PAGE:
Saksaywaman, pronounced “sexy woman”, is a site of some impressive ancient ruins just on the outskirts of Cusco town. It is about a 2K hike up and out of town and well worth a visit. If you are heading to the Inca trail, it is a nice short hike that will help you acclimatize to the altitude. In preparation for the upcoming Inca Trail hike, we decided to walk to the ruins which took about 40 minutes (we were meandering). Once we got there, we hired a local guide because we wanted some historical information. You certainly don’t need a guide to see the ruins but if you want to learn a bit more history and ask questions, it is worth it.
The ruins include a temple, ceremonial table and play field, an amphitheater which was the location of animal combat, a quarry, and some dramatic views of Cusco town.
And after the warm hike, there is nothing like a cold Cusquena!
Cusco is a lovable tourist town. By far, it is the most “touristy” spot we have visited in the last six months as we are usually not attracted to locations that are overwhelmed by tourists.
There are people from everywhere here – including quite a number of Peruvian visitors. Most are stopping by before or after their visit to Machu Picchu and the Inca Trail, others are visiting from the countryside to spend time in the big city, and, during our visit, many were visiting the cathedrals and churches during the big Catholic holy week. And there is not an insignificant number of young and old backpackers, gypsies, and perhaps “dharma bums” wandering the world and stopping by Cusco and Machu Piccu to be energized by the alleged mystical powers of the sacred rocks and and ruins.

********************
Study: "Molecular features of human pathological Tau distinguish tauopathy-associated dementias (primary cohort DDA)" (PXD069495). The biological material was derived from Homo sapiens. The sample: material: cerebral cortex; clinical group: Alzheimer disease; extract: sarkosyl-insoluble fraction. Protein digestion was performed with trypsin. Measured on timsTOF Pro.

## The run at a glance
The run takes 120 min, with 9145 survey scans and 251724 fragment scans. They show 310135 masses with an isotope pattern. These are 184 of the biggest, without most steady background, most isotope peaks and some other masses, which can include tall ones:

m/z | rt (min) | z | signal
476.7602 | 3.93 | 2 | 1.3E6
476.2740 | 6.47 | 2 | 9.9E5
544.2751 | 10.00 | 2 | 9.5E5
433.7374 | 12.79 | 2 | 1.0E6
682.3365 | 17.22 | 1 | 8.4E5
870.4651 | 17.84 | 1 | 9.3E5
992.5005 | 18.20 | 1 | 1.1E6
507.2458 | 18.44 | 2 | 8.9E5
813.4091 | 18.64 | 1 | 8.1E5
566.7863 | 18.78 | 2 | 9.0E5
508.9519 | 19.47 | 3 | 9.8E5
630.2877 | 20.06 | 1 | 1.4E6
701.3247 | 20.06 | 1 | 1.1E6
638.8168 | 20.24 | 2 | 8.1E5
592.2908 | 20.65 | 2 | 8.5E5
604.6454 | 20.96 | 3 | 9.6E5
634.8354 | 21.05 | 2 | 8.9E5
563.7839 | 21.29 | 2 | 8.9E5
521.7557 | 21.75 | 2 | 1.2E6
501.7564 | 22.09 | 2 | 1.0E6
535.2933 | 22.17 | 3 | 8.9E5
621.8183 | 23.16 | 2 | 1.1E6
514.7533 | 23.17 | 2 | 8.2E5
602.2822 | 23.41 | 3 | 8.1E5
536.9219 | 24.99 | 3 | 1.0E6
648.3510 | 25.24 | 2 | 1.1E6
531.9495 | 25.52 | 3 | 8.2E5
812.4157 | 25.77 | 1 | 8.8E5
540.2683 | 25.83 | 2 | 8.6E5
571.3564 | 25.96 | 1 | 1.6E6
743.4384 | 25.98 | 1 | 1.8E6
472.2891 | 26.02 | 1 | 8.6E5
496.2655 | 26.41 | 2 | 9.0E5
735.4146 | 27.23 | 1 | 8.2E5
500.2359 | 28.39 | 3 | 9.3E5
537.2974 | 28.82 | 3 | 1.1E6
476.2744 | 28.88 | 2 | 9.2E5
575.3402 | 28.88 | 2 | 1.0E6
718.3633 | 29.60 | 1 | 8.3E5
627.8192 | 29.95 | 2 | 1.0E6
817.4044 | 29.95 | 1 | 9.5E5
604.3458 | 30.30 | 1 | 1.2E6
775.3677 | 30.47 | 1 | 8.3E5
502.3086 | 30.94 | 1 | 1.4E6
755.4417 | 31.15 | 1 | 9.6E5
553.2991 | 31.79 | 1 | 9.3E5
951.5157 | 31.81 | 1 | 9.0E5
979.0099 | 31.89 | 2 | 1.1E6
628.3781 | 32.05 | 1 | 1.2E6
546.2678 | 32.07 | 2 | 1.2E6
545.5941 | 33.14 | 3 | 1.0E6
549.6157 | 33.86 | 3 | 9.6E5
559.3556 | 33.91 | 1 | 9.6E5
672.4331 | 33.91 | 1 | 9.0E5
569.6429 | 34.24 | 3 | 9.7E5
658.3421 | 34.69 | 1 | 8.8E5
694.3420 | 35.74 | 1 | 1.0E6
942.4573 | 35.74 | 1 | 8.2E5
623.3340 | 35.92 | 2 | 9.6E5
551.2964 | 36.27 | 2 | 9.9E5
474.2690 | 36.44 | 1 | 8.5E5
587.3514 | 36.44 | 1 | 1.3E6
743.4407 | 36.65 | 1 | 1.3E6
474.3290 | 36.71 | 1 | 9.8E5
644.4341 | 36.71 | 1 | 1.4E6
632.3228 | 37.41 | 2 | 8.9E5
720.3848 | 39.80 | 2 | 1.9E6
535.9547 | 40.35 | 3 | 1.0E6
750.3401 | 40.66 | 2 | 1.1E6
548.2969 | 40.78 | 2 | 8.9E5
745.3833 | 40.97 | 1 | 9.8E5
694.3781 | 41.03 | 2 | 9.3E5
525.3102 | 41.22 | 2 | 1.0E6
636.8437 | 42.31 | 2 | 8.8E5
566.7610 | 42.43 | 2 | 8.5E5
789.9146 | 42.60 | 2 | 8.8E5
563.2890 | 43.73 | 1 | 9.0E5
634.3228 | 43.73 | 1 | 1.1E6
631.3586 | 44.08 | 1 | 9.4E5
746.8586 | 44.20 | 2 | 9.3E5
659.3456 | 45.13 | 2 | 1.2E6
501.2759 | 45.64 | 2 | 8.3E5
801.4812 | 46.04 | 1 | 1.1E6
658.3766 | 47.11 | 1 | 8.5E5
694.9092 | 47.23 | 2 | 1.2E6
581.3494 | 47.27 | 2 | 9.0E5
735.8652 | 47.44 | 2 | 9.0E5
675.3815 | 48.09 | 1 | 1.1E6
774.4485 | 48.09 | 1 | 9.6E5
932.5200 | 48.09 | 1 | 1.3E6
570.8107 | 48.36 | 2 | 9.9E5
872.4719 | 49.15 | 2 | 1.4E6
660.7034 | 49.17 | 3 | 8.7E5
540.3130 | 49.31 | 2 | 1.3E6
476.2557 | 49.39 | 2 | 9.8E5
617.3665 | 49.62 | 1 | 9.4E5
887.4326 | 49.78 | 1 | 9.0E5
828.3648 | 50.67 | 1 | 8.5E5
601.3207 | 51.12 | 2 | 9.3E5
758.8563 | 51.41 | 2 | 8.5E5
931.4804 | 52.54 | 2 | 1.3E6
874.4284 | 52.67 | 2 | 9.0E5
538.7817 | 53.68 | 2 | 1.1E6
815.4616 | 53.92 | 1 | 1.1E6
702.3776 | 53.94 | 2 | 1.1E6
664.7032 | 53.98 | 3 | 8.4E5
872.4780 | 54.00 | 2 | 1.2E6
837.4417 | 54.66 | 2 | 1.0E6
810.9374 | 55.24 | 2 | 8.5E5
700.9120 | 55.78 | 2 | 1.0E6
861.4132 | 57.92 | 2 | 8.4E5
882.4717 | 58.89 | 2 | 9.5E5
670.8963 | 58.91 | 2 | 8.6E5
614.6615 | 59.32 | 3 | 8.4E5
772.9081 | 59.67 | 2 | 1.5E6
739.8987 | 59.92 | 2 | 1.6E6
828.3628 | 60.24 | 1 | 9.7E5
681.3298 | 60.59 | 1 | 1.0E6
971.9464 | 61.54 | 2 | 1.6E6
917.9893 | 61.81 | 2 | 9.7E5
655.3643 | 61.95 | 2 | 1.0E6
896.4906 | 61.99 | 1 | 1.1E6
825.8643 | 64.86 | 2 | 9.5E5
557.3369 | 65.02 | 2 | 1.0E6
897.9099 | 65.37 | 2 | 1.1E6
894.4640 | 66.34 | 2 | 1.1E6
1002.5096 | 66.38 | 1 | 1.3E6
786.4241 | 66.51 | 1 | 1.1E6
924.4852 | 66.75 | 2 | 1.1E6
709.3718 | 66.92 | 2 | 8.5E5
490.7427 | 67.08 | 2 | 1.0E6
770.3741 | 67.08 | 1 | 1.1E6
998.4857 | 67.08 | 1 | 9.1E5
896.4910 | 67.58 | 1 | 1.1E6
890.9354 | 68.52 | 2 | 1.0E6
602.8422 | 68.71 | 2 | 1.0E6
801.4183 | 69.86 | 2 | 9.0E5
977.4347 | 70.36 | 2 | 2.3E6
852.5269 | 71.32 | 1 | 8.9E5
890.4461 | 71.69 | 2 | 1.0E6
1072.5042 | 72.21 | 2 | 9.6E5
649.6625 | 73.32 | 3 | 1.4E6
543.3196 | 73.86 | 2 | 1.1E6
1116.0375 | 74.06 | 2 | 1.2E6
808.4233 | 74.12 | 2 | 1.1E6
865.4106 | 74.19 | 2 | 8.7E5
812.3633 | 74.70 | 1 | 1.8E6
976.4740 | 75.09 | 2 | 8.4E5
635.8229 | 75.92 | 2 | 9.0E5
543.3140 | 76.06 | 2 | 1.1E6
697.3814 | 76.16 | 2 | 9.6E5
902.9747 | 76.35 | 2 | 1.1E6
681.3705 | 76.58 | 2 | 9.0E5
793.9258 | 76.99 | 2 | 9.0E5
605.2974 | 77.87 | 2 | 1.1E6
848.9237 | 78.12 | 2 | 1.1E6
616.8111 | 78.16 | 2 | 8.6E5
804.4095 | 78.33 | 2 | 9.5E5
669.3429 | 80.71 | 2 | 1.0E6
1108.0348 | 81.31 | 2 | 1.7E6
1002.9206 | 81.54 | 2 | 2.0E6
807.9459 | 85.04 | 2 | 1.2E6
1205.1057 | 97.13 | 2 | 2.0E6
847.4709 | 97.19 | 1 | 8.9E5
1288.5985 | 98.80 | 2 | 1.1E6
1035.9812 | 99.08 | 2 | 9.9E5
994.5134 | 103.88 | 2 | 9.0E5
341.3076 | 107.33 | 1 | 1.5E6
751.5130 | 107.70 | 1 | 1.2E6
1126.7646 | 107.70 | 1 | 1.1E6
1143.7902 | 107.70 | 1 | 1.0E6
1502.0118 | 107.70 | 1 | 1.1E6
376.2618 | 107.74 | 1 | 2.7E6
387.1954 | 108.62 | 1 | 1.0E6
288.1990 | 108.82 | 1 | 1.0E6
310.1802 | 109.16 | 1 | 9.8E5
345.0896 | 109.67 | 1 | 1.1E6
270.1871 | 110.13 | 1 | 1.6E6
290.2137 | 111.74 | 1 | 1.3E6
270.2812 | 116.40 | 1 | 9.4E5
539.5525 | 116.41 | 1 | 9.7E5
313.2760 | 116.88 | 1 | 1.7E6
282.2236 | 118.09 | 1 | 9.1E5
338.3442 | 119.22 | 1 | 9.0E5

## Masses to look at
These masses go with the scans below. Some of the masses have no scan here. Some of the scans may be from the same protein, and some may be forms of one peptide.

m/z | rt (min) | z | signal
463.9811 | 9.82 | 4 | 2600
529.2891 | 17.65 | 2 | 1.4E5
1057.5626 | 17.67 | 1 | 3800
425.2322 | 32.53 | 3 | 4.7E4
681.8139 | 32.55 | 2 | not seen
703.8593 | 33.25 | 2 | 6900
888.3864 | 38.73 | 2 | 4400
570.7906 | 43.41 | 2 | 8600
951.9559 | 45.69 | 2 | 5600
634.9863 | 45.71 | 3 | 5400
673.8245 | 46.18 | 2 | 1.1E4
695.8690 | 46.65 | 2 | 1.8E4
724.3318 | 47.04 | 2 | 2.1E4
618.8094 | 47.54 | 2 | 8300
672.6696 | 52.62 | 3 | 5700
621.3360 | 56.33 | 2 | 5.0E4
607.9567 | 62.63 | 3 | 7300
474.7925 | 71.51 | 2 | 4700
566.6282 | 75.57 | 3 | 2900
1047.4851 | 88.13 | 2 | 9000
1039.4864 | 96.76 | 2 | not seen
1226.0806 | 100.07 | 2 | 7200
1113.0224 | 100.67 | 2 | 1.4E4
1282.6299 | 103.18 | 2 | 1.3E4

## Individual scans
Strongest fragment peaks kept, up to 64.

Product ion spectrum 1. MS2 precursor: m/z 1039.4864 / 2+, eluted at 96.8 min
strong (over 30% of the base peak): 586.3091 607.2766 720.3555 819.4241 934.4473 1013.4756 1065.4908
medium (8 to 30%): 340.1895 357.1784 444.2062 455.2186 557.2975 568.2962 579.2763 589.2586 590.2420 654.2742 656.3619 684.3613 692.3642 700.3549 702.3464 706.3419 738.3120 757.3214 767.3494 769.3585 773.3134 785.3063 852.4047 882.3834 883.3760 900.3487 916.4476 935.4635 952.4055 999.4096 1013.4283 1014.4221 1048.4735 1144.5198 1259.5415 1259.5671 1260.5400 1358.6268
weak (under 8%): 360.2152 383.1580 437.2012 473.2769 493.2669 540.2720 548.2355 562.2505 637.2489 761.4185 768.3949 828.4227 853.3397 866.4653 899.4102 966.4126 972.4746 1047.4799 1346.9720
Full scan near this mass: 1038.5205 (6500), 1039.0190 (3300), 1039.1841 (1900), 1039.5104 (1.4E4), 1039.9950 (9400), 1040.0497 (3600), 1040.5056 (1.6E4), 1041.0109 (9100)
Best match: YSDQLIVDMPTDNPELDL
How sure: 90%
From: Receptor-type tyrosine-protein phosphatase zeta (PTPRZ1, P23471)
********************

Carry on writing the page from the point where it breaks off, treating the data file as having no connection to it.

Yet, despite all the visitors, the relentless street vendors, and shop after shop of Peruvian kitsch, it drew us in. Maybe it was because Cusco was our first stop in Peru and we had our first opportunity to try a number of Peruvian dishes including lomo saltado (stir fried beef with vegetables sometimes served over quinoa), tacu tacu (peruvian refried beans and rice), alpaca , cuy (guinea pig), chicha morada (purple corn juice), coca tea, and so many more lomo and vegetable dishes.
Here are a few of our favorite Cusco restaurants that are somewhat off the radar.
Morena – local Peruvian dishes at reasonable prices and the ladies here are super friendly.
Mr. Soup – at altitude, sometimes you lose your appetite. This soup spot is just what the doctor ordered.
Nuna Raymi – another good Peruvian spot that is relatively quick.
Carp Diem – run by Italians with great pizza, pasta….and limoncello!
There are many more upscale restaurants where you can get some fine Peruvian dining. You can find these on Trip Advisor or other spots pretty easily. But the above spots are less known and were good to us.